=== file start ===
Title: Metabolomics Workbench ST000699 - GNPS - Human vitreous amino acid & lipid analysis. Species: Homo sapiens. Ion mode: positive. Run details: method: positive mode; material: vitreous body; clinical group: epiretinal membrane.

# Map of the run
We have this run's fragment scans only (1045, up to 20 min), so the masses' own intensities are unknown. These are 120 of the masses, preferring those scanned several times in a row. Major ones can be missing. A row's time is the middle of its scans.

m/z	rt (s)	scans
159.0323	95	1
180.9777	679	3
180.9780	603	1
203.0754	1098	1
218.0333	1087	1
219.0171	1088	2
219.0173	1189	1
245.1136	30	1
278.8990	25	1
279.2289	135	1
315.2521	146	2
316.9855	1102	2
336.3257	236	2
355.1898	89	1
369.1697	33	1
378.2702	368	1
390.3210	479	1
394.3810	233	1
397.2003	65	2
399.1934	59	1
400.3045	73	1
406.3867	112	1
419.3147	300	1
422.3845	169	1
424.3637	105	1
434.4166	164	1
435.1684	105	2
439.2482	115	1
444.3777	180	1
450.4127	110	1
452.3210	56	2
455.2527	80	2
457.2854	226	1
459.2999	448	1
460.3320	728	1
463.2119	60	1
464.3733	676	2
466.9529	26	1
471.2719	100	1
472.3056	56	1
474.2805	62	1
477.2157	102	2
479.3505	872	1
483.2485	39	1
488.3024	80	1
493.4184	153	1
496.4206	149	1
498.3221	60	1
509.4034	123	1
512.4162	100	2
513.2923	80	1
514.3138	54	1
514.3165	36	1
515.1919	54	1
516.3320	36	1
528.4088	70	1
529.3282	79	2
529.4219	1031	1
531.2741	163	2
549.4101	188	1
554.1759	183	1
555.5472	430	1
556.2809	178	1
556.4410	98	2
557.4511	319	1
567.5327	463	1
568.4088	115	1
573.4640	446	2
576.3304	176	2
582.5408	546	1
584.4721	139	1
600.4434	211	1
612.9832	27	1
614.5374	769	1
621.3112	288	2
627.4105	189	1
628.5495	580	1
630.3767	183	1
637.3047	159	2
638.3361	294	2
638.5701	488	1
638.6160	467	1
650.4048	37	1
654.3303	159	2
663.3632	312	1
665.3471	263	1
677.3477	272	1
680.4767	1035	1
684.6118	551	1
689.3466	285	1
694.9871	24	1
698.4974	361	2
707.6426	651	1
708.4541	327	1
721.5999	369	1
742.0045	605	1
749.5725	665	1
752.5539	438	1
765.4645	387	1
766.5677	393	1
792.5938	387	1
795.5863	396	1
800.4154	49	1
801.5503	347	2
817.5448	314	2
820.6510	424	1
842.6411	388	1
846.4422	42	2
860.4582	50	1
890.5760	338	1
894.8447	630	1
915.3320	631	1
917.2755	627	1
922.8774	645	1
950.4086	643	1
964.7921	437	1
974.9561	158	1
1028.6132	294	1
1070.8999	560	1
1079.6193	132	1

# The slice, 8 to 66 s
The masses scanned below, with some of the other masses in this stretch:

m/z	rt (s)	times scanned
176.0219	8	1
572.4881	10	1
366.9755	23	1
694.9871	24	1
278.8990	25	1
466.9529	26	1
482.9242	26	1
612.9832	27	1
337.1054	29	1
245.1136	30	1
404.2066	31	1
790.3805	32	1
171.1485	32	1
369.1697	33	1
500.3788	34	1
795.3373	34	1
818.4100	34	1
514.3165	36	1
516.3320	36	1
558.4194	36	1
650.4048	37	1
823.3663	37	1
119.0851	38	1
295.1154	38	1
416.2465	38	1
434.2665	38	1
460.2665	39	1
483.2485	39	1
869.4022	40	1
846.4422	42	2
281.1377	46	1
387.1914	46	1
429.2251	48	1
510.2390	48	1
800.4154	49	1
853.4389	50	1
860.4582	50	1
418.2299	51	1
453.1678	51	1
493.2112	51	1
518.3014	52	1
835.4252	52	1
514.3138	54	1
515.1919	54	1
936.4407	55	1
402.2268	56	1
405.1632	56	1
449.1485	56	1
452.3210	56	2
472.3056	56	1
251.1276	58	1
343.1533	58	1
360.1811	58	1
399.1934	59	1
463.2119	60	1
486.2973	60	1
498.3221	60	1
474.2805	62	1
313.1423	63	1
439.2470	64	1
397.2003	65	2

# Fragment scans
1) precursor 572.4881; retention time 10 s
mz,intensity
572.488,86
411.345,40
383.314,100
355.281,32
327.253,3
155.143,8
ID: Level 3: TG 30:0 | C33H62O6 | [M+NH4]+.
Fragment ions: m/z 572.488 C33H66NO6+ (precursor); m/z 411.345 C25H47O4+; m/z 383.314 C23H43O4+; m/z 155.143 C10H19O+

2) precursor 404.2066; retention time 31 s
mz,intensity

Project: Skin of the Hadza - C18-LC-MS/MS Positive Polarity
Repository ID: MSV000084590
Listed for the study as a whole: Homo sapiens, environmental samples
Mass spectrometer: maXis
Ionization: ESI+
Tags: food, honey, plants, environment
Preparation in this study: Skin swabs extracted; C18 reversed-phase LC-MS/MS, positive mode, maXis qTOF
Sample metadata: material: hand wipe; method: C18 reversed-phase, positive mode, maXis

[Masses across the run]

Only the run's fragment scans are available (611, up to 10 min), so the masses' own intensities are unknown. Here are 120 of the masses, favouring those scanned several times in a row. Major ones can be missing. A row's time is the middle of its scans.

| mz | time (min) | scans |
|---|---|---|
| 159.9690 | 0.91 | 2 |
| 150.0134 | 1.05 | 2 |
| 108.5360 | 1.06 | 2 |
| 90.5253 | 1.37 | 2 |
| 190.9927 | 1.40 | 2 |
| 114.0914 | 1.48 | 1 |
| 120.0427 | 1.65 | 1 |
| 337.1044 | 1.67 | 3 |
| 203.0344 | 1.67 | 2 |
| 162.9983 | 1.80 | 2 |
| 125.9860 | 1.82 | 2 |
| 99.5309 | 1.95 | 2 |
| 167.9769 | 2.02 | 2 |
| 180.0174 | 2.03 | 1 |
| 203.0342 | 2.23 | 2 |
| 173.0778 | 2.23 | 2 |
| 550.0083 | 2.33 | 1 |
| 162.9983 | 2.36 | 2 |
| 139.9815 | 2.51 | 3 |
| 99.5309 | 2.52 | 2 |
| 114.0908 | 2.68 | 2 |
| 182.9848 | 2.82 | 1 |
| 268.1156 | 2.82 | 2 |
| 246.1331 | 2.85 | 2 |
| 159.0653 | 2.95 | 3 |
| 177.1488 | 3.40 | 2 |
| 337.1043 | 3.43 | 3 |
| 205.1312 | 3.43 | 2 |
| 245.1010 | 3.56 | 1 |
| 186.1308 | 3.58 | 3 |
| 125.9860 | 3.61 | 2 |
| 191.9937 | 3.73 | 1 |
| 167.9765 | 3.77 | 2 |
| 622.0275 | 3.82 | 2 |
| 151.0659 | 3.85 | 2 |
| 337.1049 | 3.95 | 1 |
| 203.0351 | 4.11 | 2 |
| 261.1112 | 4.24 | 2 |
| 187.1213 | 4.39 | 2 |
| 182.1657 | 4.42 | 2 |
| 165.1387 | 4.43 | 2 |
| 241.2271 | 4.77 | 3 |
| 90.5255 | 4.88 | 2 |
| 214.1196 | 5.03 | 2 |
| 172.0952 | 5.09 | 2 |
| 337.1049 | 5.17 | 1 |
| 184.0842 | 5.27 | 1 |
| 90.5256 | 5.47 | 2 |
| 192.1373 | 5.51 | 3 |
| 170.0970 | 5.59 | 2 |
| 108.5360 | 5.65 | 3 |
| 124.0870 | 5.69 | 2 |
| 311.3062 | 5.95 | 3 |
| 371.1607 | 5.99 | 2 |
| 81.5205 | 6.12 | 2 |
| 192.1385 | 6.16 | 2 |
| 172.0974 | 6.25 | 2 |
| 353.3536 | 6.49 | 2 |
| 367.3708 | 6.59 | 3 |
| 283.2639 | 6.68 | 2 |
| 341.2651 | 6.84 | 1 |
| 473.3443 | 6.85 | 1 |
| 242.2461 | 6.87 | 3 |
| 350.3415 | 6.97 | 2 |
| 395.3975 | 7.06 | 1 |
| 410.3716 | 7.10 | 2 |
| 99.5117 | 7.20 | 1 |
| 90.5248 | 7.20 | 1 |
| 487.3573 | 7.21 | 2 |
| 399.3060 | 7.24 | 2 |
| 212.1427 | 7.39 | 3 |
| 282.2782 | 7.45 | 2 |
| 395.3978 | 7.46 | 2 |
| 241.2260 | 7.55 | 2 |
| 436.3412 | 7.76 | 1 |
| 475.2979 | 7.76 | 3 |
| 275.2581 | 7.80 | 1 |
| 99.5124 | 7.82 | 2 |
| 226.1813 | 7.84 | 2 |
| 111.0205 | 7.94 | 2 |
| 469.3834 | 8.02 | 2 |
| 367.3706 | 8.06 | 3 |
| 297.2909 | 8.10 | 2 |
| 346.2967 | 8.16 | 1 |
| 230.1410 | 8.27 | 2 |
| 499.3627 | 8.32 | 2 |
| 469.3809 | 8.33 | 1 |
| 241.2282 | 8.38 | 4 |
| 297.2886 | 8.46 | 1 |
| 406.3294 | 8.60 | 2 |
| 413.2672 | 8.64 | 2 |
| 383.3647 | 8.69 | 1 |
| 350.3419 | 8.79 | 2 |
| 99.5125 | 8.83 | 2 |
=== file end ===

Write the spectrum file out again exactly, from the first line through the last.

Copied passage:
Title: Metabolomics Workbench ST000699 - GNPS - Human vitreous amino acid & lipid analysis. Species: Homo sapiens. Ion mode: positive. Run details: method: positive mode; material: vitreous body; clinical group: epiretinal membrane.

# Map of the run
We have this run's fragment scans only (1045, up to 20 min), so the masses' own intensities are unknown. These are 120 of the masses, preferring those scanned several times in a row. Major ones can be missing. A row's time is the middle of its scans.

m/z	rt (s)	scans
159.0323	95	1
180.9777	679	3
180.9780	603	1
203.0754	1098	1
218.0333	1087	1
219.0171	1088	2
219.0173	1189	1
245.1136	30	1
278.8990	25	1
279.2289	135	1
315.2521	146	2
316.9855	1102	2
336.3257	236	2
355.1898	89	1
369.1697	33	1
378.2702	368	1
390.3210	479	1
394.3810	233	1
397.2003	65	2
399.1934	59	1
400.3045	73	1
406.3867	112	1
419.3147	300	1
422.3845	169	1
424.3637	105	1
434.4166	164	1
435.1684	105	2
439.2482	115	1
444.3777	180	1
450.4127	110	1
452.3210	56	2
455.2527	80	2
457.2854	226	1
459.2999	448	1
460.3320	728	1
463.2119	60	1
464.3733	676	2
466.9529	26	1
471.2719	100	1
472.3056	56	1
474.2805	62	1
477.2157	102	2
479.3505	872	1
483.2485	39	1
488.3024	80	1
493.4184	153	1
496.4206	149	1
498.3221	60	1
509.4034	123	1
512.4162	100	2
513.2923	80	1
514.3138	54	1
514.3165	36	1
515.1919	54	1
516.3320	36	1
528.4088	70	1
529.3282	79	2
529.4219	1031	1
531.2741	163	2
549.4101	188	1
554.1759	183	1
555.5472	430	1
556.2809	178	1
556.4410	98	2
557.4511	319	1
567.5327	463	1
568.4088	115	1
573.4640	446	2
576.3304	176	2
582.5408	546	1
584.4721	139	1
600.4434	211	1
612.9832	27	1
614.5374	769	1
621.3112	288	2
627.4105	189	1
628.5495	580	1
630.3767	183	1
637.3047	159	2
638.3361	294	2
638.5701	488	1
638.6160	467	1
650.4048	37	1
654.3303	159	2
663.3632	312	1
665.3471	263	1
677.3477	272	1
680.4767	1035	1
684.6118	551	1
689.3466	285	1
694.9871	24	1
698.4974	361	2
707.6426	651	1
708.4541	327	1
721.5999	369	1
742.0045	605	1
749.5725	665	1
752.5539	438	1
765.4645	387	1
766.5677	393	1
792.5938	387	1
795.5863	396	1
800.4154	49	1
801.5503	347	2
817.5448	314	2
820.6510	424	1
842.6411	388	1
846.4422	42	2
860.4582	50	1
890.5760	338	1
894.8447	630	1
915.3320	631	1
917.2755	627	1
922.8774	645	1
950.4086	643	1
964.7921	437	1
974.9561	158	1
1028.6132	294	1
1070.8999	560	1
1079.6193	132	1

# The slice, 8 to 66 s
The masses scanned below, with some of the other masses in this stretch:

m/z	rt (s)	times scanned
176.0219	8	1
572.4881	10	1
366.9755	23	1
694.9871	24	1
278.8990	25	1
466.9529	26	1
482.9242	26	1
612.9832	27	1
337.1054	29	1
245.1136	30	1
404.2066	31	1
790.3805	32	1
171.1485	32	1
369.1697	33	1
500.3788	34	1
795.3373	34	1
818.4100	34	1
514.3165	36	1
516.3320	36	1
558.4194	36	1
650.4048	37	1
823.3663	37	1
119.0851	38	1
295.1154	38	1
416.2465	38	1
434.2665	38	1
460.2665	39	1
483.2485	39	1
869.4022	40	1
846.4422	42	2
281.1377	46	1
387.1914	46	1
429.2251	48	1
510.2390	48	1
800.4154	49	1
853.4389	50	1
860.4582	50	1
418.2299	51	1
453.1678	51	1
493.2112	51	1
518.3014	52	1
835.4252	52	1
514.3138	54	1
515.1919	54	1
936.4407	55	1
402.2268	56	1
405.1632	56	1
449.1485	56	1
452.3210	56	2
472.3056	56	1
251.1276	58	1
343.1533	58	1
360.1811	58	1
399.1934	59	1
463.2119	60	1
486.2973	60	1
498.3221	60	1
474.2805	62	1
313.1423	63	1
439.2470	64	1
397.2003	65	2

# Fragment scans
1) precursor 572.4881; retention time 10 s
mz,intensity
572.488,86
411.345,40
383.314,100
355.281,32
327.253,3
155.143,8
ID: Level 3: TG 30:0 | C33H62O6 | [M+NH4]+.
Fragment ions: m/z 572.488 C33H66NO6+ (precursor); m/z 411.345 C25H47O4+; m/z 383.314 C23H43O4+; m/z 155.143 C10H19O+

2) precursor 404.2066; retention time 31 s
mz,intensity

Project: Skin of the Hadza - C18-LC-MS/MS Positive Polarity
Repository ID: MSV000084590
Listed for the study as a whole: Homo sapiens, environmental samples
Mass spectrometer: maXis
Ionization: ESI+
Tags: food, honey, plants, environment
Preparation in this study: Skin swabs extracted; C18 reversed-phase LC-MS/MS, positive mode, maXis qTOF
Sample metadata: material: hand wipe; method: C18 reversed-phase, positive mode, maXis

[Masses across the run]

Only the run's fragment scans are available (611, up to 10 min), so the masses' own intensities are unknown. Here are 120 of the masses, favouring those scanned several times in a row. Major ones can be missing. A row's time is the middle of its scans.

| mz | time (min) | scans |
|---|---|---|
| 159.9690 | 0.91 | 2 |
| 150.0134 | 1.05 | 2 |
| 108.5360 | 1.06 | 2 |
| 90.5253 | 1.37 | 2 |
| 190.9927 | 1.40 | 2 |
| 114.0914 | 1.48 | 1 |
| 120.0427 | 1.65 | 1 |
| 337.1044 | 1.67 | 3 |
| 203.0344 | 1.67 | 2 |
| 162.9983 | 1.80 | 2 |
| 125.9860 | 1.82 | 2 |
| 99.5309 | 1.95 | 2 |
| 167.9769 | 2.02 | 2 |
| 180.0174 | 2.03 | 1 |
| 203.0342 | 2.23 | 2 |
| 173.0778 | 2.23 | 2 |
| 550.0083 | 2.33 | 1 |
| 162.9983 | 2.36 | 2 |
| 139.9815 | 2.51 | 3 |
| 99.5309 | 2.52 | 2 |
| 114.0908 | 2.68 | 2 |
| 182.9848 | 2.82 | 1 |
| 268.1156 | 2.82 | 2 |
| 246.1331 | 2.85 | 2 |
| 159.0653 | 2.95 | 3 |
| 177.1488 | 3.40 | 2 |
| 337.1043 | 3.43 | 3 |
| 205.1312 | 3.43 | 2 |
| 245.1010 | 3.56 | 1 |
| 186.1308 | 3.58 | 3 |
| 125.9860 | 3.61 | 2 |
| 191.9937 | 3.73 | 1 |
| 167.9765 | 3.77 | 2 |
| 622.0275 | 3.82 | 2 |
| 151.0659 | 3.85 | 2 |
| 337.1049 | 3.95 | 1 |
| 203.0351 | 4.11 | 2 |
| 261.1112 | 4.24 | 2 |
| 187.1213 | 4.39 | 2 |
| 182.1657 | 4.42 | 2 |
| 165.1387 | 4.43 | 2 |
| 241.2271 | 4.77 | 3 |
| 90.5255 | 4.88 | 2 |
| 214.1196 | 5.03 | 2 |
| 172.0952 | 5.09 | 2 |
| 337.1049 | 5.17 | 1 |
| 184.0842 | 5.27 | 1 |
| 90.5256 | 5.47 | 2 |
| 192.1373 | 5.51 | 3 |
| 170.0970 | 5.59 | 2 |
| 108.5360 | 5.65 | 3 |
| 124.0870 | 5.69 | 2 |
| 311.3062 | 5.95 | 3 |
| 371.1607 | 5.99 | 2 |
| 81.5205 | 6.12 | 2 |
| 192.1385 | 6.16 | 2 |
| 172.0974 | 6.25 | 2 |
| 353.3536 | 6.49 | 2 |
| 367.3708 | 6.59 | 3 |
| 283.2639 | 6.68 | 2 |
| 341.2651 | 6.84 | 1 |
| 473.3443 | 6.85 | 1 |
| 242.2461 | 6.87 | 3 |
| 350.3415 | 6.97 | 2 |
| 395.3975 | 7.06 | 1 |
| 410.3716 | 7.10 | 2 |
| 99.5117 | 7.20 | 1 |
| 90.5248 | 7.20 | 1 |
| 487.3573 | 7.21 | 2 |
| 399.3060 | 7.24 | 2 |
| 212.1427 | 7.39 | 3 |
| 282.2782 | 7.45 | 2 |
| 395.3978 | 7.46 | 2 |
| 241.2260 | 7.55 | 2 |
| 436.3412 | 7.76 | 1 |
| 475.2979 | 7.76 | 3 |
| 275.2581 | 7.80 | 1 |
| 99.5124 | 7.82 | 2 |
| 226.1813 | 7.84 | 2 |
| 111.0205 | 7.94 | 2 |
| 469.3834 | 8.02 | 2 |
| 367.3706 | 8.06 | 3 |
| 297.2909 | 8.10 | 2 |
| 346.2967 | 8.16 | 1 |
| 230.1410 | 8.27 | 2 |
| 499.3627 | 8.32 | 2 |
| 469.3809 | 8.33 | 1 |
| 241.2282 | 8.38 | 4 |
| 297.2886 | 8.46 | 1 |
| 406.3294 | 8.60 | 2 |
| 413.2672 | 8.64 | 2 |
| 383.3647 | 8.69 | 1 |
| 350.3419 | 8.79 | 2 |
| 99.5125 | 8.83 | 2 |